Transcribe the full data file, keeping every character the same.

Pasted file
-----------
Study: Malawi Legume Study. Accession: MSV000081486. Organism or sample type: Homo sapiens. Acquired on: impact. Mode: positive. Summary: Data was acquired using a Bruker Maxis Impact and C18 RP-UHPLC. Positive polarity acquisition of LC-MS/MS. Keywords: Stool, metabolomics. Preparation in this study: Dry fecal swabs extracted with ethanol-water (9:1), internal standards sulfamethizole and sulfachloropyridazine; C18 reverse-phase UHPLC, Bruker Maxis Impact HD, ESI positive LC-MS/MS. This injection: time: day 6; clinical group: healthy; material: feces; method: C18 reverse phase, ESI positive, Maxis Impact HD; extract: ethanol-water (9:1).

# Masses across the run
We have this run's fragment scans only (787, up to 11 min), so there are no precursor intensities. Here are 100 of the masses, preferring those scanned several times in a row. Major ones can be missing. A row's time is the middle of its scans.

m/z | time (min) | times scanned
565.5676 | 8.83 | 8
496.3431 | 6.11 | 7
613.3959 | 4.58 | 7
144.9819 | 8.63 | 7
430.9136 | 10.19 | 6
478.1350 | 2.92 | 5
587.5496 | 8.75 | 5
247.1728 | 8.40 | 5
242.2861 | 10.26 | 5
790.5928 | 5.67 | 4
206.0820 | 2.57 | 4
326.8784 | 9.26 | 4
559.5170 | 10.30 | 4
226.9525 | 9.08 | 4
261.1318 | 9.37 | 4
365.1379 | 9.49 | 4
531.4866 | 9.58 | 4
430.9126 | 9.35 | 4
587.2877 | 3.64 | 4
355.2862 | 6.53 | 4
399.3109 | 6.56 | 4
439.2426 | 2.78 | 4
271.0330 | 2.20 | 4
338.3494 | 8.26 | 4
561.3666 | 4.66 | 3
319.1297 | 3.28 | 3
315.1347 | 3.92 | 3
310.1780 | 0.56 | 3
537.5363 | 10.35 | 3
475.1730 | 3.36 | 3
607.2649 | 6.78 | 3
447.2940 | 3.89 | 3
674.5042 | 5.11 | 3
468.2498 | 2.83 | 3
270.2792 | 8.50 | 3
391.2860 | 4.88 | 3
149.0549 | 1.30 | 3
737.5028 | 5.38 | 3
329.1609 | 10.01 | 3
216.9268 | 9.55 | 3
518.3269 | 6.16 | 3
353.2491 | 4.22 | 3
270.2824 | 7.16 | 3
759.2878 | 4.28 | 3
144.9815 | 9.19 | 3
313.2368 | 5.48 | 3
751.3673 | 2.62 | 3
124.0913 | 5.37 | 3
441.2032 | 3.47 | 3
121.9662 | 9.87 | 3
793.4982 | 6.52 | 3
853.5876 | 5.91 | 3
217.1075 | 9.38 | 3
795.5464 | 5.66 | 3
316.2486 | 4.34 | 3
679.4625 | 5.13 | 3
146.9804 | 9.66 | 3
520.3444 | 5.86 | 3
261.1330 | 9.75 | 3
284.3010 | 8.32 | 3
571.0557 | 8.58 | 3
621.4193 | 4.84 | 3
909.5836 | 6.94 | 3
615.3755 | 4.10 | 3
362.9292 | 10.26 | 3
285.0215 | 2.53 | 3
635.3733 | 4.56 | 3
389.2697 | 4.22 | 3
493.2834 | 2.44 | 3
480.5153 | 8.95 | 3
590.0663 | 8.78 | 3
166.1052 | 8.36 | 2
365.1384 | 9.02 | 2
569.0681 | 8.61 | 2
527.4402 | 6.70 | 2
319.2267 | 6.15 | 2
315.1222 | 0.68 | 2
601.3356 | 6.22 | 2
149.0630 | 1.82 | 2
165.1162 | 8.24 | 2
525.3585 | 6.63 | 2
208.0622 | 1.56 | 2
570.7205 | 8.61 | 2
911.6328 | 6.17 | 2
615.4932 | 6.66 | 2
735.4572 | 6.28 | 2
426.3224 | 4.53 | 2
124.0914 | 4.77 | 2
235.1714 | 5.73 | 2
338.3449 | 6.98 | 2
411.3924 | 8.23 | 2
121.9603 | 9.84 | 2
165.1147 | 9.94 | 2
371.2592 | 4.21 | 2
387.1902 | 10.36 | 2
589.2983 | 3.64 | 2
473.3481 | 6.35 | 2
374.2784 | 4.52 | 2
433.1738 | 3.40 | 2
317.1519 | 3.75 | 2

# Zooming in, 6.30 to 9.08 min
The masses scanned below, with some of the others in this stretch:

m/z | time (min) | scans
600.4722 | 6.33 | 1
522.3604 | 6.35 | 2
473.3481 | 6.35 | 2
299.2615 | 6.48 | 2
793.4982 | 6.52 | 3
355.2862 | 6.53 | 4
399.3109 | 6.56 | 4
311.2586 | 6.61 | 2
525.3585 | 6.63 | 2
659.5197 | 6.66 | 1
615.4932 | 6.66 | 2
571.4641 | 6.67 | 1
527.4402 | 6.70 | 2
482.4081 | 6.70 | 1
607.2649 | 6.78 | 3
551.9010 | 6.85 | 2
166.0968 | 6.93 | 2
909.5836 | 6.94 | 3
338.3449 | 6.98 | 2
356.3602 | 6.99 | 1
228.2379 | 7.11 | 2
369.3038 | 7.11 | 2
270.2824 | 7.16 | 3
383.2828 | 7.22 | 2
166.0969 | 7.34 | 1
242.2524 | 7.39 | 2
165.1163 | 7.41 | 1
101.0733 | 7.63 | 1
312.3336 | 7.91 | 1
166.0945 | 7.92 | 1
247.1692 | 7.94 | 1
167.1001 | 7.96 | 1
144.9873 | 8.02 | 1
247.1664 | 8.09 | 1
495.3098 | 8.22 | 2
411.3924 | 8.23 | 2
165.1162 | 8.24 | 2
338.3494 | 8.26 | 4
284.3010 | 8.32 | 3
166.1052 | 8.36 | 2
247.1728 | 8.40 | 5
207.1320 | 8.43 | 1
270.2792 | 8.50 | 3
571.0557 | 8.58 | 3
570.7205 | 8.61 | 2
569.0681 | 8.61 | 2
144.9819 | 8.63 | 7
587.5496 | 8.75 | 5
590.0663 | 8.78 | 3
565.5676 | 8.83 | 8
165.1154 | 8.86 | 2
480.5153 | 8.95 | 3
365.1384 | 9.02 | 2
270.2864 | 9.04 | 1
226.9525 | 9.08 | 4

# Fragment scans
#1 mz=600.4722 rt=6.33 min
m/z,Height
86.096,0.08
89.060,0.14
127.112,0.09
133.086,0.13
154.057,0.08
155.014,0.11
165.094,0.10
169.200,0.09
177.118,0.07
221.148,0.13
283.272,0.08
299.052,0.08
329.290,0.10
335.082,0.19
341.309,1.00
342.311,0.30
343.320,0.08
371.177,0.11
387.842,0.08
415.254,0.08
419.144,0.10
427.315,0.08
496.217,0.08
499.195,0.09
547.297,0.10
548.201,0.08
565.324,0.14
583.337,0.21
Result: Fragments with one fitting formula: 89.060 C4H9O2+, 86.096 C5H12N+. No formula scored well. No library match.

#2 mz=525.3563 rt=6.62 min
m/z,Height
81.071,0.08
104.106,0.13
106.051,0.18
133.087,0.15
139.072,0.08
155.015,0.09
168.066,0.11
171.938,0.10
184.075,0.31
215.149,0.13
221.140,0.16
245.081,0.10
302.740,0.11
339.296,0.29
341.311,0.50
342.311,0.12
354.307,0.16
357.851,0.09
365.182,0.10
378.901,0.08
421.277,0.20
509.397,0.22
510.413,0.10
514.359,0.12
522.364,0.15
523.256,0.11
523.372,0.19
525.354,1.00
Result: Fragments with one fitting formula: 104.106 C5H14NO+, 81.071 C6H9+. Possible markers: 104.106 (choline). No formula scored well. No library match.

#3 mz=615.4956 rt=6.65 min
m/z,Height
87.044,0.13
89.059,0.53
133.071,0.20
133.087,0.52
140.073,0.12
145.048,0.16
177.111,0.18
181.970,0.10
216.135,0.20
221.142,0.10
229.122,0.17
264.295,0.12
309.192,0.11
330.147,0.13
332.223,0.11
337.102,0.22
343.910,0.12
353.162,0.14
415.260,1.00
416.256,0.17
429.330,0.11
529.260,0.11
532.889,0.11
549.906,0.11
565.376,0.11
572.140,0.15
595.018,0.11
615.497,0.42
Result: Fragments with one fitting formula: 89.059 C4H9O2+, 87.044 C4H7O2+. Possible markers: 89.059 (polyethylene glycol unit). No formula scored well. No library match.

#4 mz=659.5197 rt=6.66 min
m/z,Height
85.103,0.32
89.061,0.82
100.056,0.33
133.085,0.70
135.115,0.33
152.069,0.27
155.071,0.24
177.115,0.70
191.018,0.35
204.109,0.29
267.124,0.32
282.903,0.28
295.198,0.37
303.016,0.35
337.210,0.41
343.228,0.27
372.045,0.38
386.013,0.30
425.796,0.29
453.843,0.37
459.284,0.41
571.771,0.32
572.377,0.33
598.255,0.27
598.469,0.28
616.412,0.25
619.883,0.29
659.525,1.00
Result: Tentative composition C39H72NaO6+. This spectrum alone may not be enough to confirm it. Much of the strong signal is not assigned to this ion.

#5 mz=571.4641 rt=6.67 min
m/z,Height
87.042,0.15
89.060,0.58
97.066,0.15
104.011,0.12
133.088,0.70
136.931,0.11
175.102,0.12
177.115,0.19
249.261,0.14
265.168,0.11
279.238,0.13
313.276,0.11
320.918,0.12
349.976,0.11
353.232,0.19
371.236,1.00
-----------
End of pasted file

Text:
Study: Malawi Legume Study. Accession: MSV000081486. Organism or sample type: Homo sapiens. Acquired on: impact. Mode: positive. Summary: Data was acquired using a Bruker Maxis Impact and C18 RP-UHPLC. Positive polarity acquisition of LC-MS/MS. Keywords: Stool, metabolomics. Preparation in this study: Dry fecal swabs extracted with ethanol-water (9:1), internal standards sulfamethizole and sulfachloropyridazine; C18 reverse-phase UHPLC, Bruker Maxis Impact HD, ESI positive LC-MS/MS. This injection: time: day 6; clinical group: healthy; material: feces; method: C18 reverse phase, ESI positive, Maxis Impact HD; extract: ethanol-water (9:1).

# Masses across the run
We have this run's fragment scans only (787, up to 11 min), so there are no precursor intensities. Here are 100 of the masses, preferring those scanned several times in a row. Major ones can be missing. A row's time is the middle of its scans.

m/z | time (min) | times scanned
565.5676 | 8.83 | 8
496.3431 | 6.11 | 7
613.3959 | 4.58 | 7
144.9819 | 8.63 | 7
430.9136 | 10.19 | 6
478.1350 | 2.92 | 5
587.5496 | 8.75 | 5
247.1728 | 8.40 | 5
242.2861 | 10.26 | 5
790.5928 | 5.67 | 4
206.0820 | 2.57 | 4
326.8784 | 9.26 | 4
559.5170 | 10.30 | 4
226.9525 | 9.08 | 4
261.1318 | 9.37 | 4
365.1379 | 9.49 | 4
531.4866 | 9.58 | 4
430.9126 | 9.35 | 4
587.2877 | 3.64 | 4
355.2862 | 6.53 | 4
399.3109 | 6.56 | 4
439.2426 | 2.78 | 4
271.0330 | 2.20 | 4
338.3494 | 8.26 | 4
561.3666 | 4.66 | 3
319.1297 | 3.28 | 3
315.1347 | 3.92 | 3
310.1780 | 0.56 | 3
537.5363 | 10.35 | 3
475.1730 | 3.36 | 3
607.2649 | 6.78 | 3
447.2940 | 3.89 | 3
674.5042 | 5.11 | 3
468.2498 | 2.83 | 3
270.2792 | 8.50 | 3
391.2860 | 4.88 | 3
149.0549 | 1.30 | 3
737.5028 | 5.38 | 3
329.1609 | 10.01 | 3
216.9268 | 9.55 | 3
518.3269 | 6.16 | 3
353.2491 | 4.22 | 3
270.2824 | 7.16 | 3
759.2878 | 4.28 | 3
144.9815 | 9.19 | 3
313.2368 | 5.48 | 3
751.3673 | 2.62 | 3
124.0913 | 5.37 | 3
441.2032 | 3.47 | 3
121.9662 | 9.87 | 3
793.4982 | 6.52 | 3
853.5876 | 5.91 | 3
217.1075 | 9.38 | 3
795.5464 | 5.66 | 3
316.2486 | 4.34 | 3
679.4625 | 5.13 | 3
146.9804 | 9.66 | 3
520.3444 | 5.86 | 3
261.1330 | 9.75 | 3
284.3010 | 8.32 | 3
571.0557 | 8.58 | 3
621.4193 | 4.84 | 3
909.5836 | 6.94 | 3
615.3755 | 4.10 | 3
362.9292 | 10.26 | 3
285.0215 | 2.53 | 3
635.3733 | 4.56 | 3
389.2697 | 4.22 | 3
493.2834 | 2.44 | 3
480.5153 | 8.95 | 3
590.0663 | 8.78 | 3
166.1052 | 8.36 | 2
365.1384 | 9.02 | 2
569.0681 | 8.61 | 2
527.4402 | 6.70 | 2
319.2267 | 6.15 | 2
315.1222 | 0.68 | 2
601.3356 | 6.22 | 2
149.0630 | 1.82 | 2
165.1162 | 8.24 | 2
525.3585 | 6.63 | 2
208.0622 | 1.56 | 2
570.7205 | 8.61 | 2
911.6328 | 6.17 | 2
615.4932 | 6.66 | 2
735.4572 | 6.28 | 2
426.3224 | 4.53 | 2
124.0914 | 4.77 | 2
235.1714 | 5.73 | 2
338.3449 | 6.98 | 2
411.3924 | 8.23 | 2
121.9603 | 9.84 | 2
165.1147 | 9.94 | 2
371.2592 | 4.21 | 2
387.1902 | 10.36 | 2
589.2983 | 3.64 | 2
473.3481 | 6.35 | 2
374.2784 | 4.52 | 2
433.1738 | 3.40 | 2
317.1519 | 3.75 | 2

# Zooming in, 6.30 to 9.08 min
The masses scanned below, with some of the others in this stretch:

m/z | time (min) | scans
600.4722 | 6.33 | 1
522.3604 | 6.35 | 2
473.3481 | 6.35 | 2
299.2615 | 6.48 | 2
793.4982 | 6.52 | 3
355.2862 | 6.53 | 4
399.3109 | 6.56 | 4
311.2586 | 6.61 | 2
525.3585 | 6.63 | 2
659.5197 | 6.66 | 1
615.4932 | 6.66 | 2
571.4641 | 6.67 | 1
527.4402 | 6.70 | 2
482.4081 | 6.70 | 1
607.2649 | 6.78 | 3
551.9010 | 6.85 | 2
166.0968 | 6.93 | 2
909.5836 | 6.94 | 3
338.3449 | 6.98 | 2
356.3602 | 6.99 | 1
228.2379 | 7.11 | 2
369.3038 | 7.11 | 2
270.2824 | 7.16 | 3
383.2828 | 7.22 | 2
166.0969 | 7.34 | 1
242.2524 | 7.39 | 2
165.1163 | 7.41 | 1
101.0733 | 7.63 | 1
312.3336 | 7.91 | 1
166.0945 | 7.92 | 1
247.1692 | 7.94 | 1
167.1001 | 7.96 | 1
144.9873 | 8.02 | 1
247.1664 | 8.09 | 1
495.3098 | 8.22 | 2
411.3924 | 8.23 | 2
165.1162 | 8.24 | 2
338.3494 | 8.26 | 4
284.3010 | 8.32 | 3
166.1052 | 8.36 | 2
247.1728 | 8.40 | 5
207.1320 | 8.43 | 1
270.2792 | 8.50 | 3
571.0557 | 8.58 | 3
570.7205 | 8.61 | 2
569.0681 | 8.61 | 2
144.9819 | 8.63 | 7
587.5496 | 8.75 | 5
590.0663 | 8.78 | 3
565.5676 | 8.83 | 8
165.1154 | 8.86 | 2
480.5153 | 8.95 | 3
365.1384 | 9.02 | 2
270.2864 | 9.04 | 1
226.9525 | 9.08 | 4

# Fragment scans
#1 mz=600.4722 rt=6.33 min
m/z,Height
86.096,0.08
89.060,0.14
127.112,0.09
133.086,0.13
154.057,0.08
155.014,0.11
165.094,0.10
169.200,0.09
177.118,0.07
221.148,0.13
283.272,0.08
299.052,0.08
329.290,0.10
335.082,0.19
341.309,1.00
342.311,0.30
343.320,0.08
371.177,0.11
387.842,0.08
415.254,0.08
419.144,0.10
427.315,0.08
496.217,0.08
499.195,0.09
547.297,0.10
548.201,0.08
565.324,0.14
583.337,0.21
Result: Fragments with one fitting formula: 89.060 C4H9O2+, 86.096 C5H12N+. No formula scored well. No library match.

#2 mz=525.3563 rt=6.62 min
m/z,Height
81.071,0.08
104.106,0.13
106.051,0.18
133.087,0.15
139.072,0.08
155.015,0.09
168.066,0.11
171.938,0.10
184.075,0.31
215.149,0.13
221.140,0.16
245.081,0.10
302.740,0.11
339.296,0.29
341.311,0.50
342.311,0.12
354.307,0.16
357.851,0.09
365.182,0.10
378.901,0.08
421.277,0.20
509.397,0.22
510.413,0.10
514.359,0.12
522.364,0.15
523.256,0.11
523.372,0.19
525.354,1.00
Result: Fragments with one fitting formula: 104.106 C5H14NO+, 81.071 C6H9+. Possible markers: 104.106 (choline). No formula scored well. No library match.

#3 mz=615.4956 rt=6.65 min
m/z,Height
87.044,0.13
89.059,0.53
133.071,0.20
133.087,0.52
140.073,0.12
145.048,0.16
177.111,0.18
181.970,0.10
216.135,0.20
221.142,0.10
229.122,0.17
264.295,0.12
309.192,0.11
330.147,0.13
332.223,0.11
337.102,0.22
343.910,0.12
353.162,0.14
415.260,1.00
416.256,0.17
429.330,0.11
529.260,0.11
532.889,0.11
549.906,0.11
565.376,0.11
572.140,0.15
595.018,0.11
615.497,0.42
Result: Fragments with one fitting formula: 89.059 C4H9O2+, 87.044 C4H7O2+. Possible markers: 89.059 (polyethylene glycol unit). No formula scored well. No library match.

#4 mz=659.5197 rt=6.66 min
m/z,Height
85.103,0.32
89.061,0.82
100.056,0.33
133.085,0.70
135.115,0.33
152.069,0.27
155.071,0.24
177.115,0.70
191.018,0.35
204.109,0.29
267.124,0.32
282.903,0.28
295.198,0.37
303.016,0.35
337.210,0.41
343.228,0.27
372.045,0.38
386.013,0.30
425.796,0.29
453.843,0.37
459.284,0.41
571.771,0.32
572.377,0.33
598.255,0.27
598.469,0.28
616.412,0.25
619.883,0.29
659.525,1.00
Result: Tentative composition C39H72NaO6+. This spectrum alone may not be enough to confirm it. Much of the strong signal is not assigned to this ion.

#5 mz=571.4641 rt=6.67 min
m/z,Height
87.042,0.15
89.060,0.58
97.066,0.15
104.011,0.12
133.088,0.70
136.931,0.11
175.102,0.12
177.115,0.19
249.261,0.14
265.168,0.11
279.238,0.13
313.276,0.11
320.918,0.12
349.976,0.11
353.232,0.19
371.236,1.00